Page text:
And the pivot has co-opted the term metaverse, which was coined by Tim Sweeney and Epic Games in the early 2000s to describe a virtual ecosystem in which consumers engage purely for entertainment and social enjoyment, to mean living every aspect of life inside of one.

Down the Metaverse Rabbit Hole

Meta’s vision of the metaverse is straight out of Neal Stephenson’s 1992 sci-fi novel Snow Crash in which avatars live — as in live their daily lives — in a connected virtual world to escape the real one. Here’s a movie narrated by Zuckerberg to explain how we would live in his.

Zuckerberg describes the world in which VR, AR and AI will elevate social connections into an embodied internet that gives creators and contributors new ways to engage, via avatars in a purely virtual world. Web3, the decentralized version of the internet, is the technological foundation for it, capturing the fascination and checkbooks of investors bought into the notion of a digital economy governed by no one. Except, in the case of Meta, probably Meta.

Zuckerberg expects one billion people to live in — as in live in — the Meta metaverse by 2030 and spend “hundreds of real dollars” pretend living in a virtual world that Meta will enable, and profit from.

Meta’s late-2021 vision fueled a 2022 startup frenzy.

In 2022, $120 billion was plowed into metaverse companies, up from $57 billion in 2021 and $29 billion in 2020. Brands from banks and card networks to retailers and restaurants diverted marketing and R&D dollars into creating a presence in the metaverse as new virtual worlds like Decentraland got a boost as more people decided to give it a test drive. Described as owned by no one other than its users, Decentraland is a space where avatars can buy land, do their banking, eat at restaurants, buy and wear fancy clothes, meet and hang out with friends and watch fashion shows. The economies inside of these virtual environments, including Decentraland, are powered by crypto. On that score, Decentraland has seen the value of its token, MANA, decline by 71% over the last 12 months as users lost interest and crypto crashed.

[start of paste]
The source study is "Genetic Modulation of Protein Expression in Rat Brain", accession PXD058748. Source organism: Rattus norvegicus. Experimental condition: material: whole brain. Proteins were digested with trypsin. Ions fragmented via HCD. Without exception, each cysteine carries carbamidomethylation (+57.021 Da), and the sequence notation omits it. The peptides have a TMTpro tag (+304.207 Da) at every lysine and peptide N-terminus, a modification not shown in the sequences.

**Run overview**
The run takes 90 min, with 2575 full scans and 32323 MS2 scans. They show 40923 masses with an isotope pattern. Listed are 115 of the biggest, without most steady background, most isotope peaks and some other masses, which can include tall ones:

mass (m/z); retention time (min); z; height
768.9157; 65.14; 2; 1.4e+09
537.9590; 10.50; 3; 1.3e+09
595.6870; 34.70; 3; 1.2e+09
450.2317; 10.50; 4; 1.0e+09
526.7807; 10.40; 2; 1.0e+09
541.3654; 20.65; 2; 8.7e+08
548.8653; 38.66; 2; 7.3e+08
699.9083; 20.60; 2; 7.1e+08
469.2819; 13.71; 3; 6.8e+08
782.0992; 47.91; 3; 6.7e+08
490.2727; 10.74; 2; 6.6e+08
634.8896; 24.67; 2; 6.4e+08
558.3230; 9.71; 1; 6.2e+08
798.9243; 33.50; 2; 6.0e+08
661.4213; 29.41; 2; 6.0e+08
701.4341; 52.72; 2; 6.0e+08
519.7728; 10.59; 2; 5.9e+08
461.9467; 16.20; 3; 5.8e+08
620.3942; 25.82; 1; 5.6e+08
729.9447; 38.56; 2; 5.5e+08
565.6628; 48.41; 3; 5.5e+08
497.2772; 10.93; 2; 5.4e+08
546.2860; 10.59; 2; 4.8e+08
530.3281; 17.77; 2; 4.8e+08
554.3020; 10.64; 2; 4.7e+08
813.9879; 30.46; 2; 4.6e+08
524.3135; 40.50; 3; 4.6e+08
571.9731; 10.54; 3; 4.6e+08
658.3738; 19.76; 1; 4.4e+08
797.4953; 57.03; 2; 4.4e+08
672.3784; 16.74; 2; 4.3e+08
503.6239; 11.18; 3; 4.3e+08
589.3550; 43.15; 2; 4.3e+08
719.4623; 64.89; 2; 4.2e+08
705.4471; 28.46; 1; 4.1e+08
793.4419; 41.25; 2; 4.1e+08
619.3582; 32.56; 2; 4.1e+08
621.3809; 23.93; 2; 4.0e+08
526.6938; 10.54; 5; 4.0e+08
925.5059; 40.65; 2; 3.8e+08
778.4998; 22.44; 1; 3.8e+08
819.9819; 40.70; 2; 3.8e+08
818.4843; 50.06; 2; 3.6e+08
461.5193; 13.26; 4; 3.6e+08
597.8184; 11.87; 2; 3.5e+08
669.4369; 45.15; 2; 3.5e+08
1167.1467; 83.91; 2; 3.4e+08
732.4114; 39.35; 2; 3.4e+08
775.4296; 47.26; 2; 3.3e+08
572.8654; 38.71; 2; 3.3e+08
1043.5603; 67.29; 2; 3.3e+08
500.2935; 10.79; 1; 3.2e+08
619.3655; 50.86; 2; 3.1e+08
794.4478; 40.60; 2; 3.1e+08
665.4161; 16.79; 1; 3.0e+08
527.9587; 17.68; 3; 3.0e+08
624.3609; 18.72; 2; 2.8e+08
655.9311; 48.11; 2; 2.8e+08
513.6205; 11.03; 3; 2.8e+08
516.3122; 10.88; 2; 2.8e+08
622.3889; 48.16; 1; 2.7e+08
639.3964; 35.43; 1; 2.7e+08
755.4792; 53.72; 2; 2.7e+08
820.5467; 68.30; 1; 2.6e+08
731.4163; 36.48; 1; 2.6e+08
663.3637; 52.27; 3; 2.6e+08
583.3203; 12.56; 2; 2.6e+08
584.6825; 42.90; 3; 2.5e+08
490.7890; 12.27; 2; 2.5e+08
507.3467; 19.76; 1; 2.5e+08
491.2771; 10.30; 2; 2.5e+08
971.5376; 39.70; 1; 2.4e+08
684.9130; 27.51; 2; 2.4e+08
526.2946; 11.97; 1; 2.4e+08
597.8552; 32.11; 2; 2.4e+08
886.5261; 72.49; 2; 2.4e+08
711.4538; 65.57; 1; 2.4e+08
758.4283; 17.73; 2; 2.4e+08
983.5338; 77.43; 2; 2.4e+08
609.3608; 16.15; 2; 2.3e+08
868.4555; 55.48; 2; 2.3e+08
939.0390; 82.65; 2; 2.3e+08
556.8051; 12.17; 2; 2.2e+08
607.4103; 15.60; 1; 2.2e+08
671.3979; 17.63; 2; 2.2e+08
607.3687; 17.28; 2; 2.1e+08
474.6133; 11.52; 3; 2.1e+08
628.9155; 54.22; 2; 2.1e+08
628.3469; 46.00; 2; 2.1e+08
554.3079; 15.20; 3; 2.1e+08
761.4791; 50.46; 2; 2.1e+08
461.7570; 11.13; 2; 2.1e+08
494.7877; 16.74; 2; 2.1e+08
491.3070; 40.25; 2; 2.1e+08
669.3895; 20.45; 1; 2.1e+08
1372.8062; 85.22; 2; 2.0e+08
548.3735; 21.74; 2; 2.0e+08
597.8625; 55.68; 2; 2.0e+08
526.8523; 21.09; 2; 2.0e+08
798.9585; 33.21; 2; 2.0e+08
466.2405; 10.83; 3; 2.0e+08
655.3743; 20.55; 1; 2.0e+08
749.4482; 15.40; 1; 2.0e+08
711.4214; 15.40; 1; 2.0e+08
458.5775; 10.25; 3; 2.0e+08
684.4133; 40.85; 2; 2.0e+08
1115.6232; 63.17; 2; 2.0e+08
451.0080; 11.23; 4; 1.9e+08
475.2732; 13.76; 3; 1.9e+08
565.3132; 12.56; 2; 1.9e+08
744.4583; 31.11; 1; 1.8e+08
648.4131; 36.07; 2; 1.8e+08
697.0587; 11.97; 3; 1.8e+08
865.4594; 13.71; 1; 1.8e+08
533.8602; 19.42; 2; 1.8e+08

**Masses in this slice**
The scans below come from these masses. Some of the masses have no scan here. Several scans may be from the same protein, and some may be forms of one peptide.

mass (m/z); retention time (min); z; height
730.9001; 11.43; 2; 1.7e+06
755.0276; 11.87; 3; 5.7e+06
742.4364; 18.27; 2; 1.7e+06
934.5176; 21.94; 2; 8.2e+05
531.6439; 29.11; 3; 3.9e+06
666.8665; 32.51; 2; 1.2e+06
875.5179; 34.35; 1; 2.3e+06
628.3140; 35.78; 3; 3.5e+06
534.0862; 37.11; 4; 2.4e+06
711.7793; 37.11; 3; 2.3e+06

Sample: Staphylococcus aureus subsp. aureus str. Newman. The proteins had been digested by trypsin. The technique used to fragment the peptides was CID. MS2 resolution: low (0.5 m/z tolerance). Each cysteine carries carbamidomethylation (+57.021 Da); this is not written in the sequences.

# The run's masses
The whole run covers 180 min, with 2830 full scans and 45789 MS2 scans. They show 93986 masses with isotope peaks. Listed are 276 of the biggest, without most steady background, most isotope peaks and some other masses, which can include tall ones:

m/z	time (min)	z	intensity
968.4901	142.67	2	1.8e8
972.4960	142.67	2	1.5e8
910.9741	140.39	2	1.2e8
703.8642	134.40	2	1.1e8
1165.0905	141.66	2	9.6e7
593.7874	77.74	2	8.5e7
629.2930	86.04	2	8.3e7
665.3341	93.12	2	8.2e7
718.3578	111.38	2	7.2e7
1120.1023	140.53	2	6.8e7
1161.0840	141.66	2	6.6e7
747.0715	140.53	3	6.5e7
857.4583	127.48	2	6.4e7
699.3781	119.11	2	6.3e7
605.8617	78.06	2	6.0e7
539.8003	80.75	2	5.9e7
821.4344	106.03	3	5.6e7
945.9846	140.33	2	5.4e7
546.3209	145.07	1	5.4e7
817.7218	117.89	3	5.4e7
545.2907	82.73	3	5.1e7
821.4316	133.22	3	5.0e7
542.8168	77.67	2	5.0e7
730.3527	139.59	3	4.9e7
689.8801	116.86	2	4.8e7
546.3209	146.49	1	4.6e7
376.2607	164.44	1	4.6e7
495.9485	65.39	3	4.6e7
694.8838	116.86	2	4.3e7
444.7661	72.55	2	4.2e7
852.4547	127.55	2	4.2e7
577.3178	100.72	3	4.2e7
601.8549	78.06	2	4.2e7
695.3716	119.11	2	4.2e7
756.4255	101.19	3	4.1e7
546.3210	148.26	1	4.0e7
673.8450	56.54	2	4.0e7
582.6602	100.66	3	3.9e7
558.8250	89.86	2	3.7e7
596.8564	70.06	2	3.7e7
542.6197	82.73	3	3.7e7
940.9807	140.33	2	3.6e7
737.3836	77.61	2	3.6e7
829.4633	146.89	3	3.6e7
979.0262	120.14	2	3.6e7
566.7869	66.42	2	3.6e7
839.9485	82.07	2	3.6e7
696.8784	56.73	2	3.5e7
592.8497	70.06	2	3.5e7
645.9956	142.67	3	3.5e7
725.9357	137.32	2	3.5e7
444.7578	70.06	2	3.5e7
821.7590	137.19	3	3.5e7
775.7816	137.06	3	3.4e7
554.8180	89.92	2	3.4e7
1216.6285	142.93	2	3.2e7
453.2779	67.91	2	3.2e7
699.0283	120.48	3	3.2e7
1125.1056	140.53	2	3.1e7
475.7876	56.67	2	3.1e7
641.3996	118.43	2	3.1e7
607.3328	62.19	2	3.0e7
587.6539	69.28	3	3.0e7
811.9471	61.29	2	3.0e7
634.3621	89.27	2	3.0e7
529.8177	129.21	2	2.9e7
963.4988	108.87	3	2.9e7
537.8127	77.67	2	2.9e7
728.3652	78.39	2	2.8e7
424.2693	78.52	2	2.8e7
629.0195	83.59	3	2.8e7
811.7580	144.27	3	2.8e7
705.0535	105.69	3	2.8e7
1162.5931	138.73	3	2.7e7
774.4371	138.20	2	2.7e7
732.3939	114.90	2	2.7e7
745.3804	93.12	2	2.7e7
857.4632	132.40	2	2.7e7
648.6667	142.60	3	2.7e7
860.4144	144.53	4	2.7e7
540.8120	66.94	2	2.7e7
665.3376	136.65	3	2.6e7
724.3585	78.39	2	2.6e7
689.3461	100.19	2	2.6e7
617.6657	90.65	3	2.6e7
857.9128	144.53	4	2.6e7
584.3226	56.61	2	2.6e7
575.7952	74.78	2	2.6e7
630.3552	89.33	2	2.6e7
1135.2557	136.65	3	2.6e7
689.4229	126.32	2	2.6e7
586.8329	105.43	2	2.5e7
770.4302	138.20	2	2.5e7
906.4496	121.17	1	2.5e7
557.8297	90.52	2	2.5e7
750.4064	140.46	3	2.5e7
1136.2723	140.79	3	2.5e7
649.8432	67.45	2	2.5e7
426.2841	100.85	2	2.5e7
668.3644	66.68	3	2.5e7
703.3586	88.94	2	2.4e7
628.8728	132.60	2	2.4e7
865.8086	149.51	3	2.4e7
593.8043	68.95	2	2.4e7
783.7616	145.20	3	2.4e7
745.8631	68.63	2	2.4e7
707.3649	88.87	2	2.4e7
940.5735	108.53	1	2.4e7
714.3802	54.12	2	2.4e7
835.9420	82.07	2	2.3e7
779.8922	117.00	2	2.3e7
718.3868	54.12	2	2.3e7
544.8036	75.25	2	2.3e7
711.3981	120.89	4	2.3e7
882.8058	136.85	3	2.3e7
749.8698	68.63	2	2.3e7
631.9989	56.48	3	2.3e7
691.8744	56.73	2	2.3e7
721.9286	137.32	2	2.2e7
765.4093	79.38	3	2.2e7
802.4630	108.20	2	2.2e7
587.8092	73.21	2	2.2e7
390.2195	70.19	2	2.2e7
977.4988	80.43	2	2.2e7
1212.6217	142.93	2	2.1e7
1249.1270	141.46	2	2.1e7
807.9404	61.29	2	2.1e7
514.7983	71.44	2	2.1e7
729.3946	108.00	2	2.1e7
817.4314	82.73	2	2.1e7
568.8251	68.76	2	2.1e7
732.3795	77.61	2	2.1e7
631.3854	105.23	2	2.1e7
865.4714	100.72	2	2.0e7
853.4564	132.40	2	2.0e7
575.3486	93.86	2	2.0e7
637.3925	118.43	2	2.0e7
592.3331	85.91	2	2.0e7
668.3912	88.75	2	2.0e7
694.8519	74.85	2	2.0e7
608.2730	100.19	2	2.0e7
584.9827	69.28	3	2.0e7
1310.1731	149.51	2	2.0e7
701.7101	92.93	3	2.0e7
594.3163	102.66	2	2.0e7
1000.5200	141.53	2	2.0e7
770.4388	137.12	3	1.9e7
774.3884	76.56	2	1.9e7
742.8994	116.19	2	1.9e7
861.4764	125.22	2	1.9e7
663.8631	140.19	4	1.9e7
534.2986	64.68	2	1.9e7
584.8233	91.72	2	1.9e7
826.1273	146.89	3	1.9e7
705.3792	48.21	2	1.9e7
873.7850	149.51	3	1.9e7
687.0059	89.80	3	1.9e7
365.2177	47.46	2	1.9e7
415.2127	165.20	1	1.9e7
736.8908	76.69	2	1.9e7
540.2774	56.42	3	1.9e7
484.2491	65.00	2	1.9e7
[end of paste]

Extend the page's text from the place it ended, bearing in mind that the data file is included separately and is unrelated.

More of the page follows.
Meanwhile, since 2019, Meta has racked up more than $30 billion in operating losses to create Meta’s metaverse — not counting its investment in Oculus, which it bought in 2014 for $2 billion, almost nine years ago to this day. In 2022, Meta reportedly lost six times more money than it made from the metaverse as it tried to get users to get on board.

Undaunted, and despite having a market cap that is a little more than half of what it was in 2021, Zuckerberg says that Meta will invest 20% of its revenues in the metaverse every year going forward.

There’s only one problem.

Most people — as in mostly all of them — don’t want to give up the physical world to live mainly via avatars in a virtual one.  Even though most — as in mostly all of them — very much want to use technology to improve their interactions with people and businesses in the physical world where they live right now.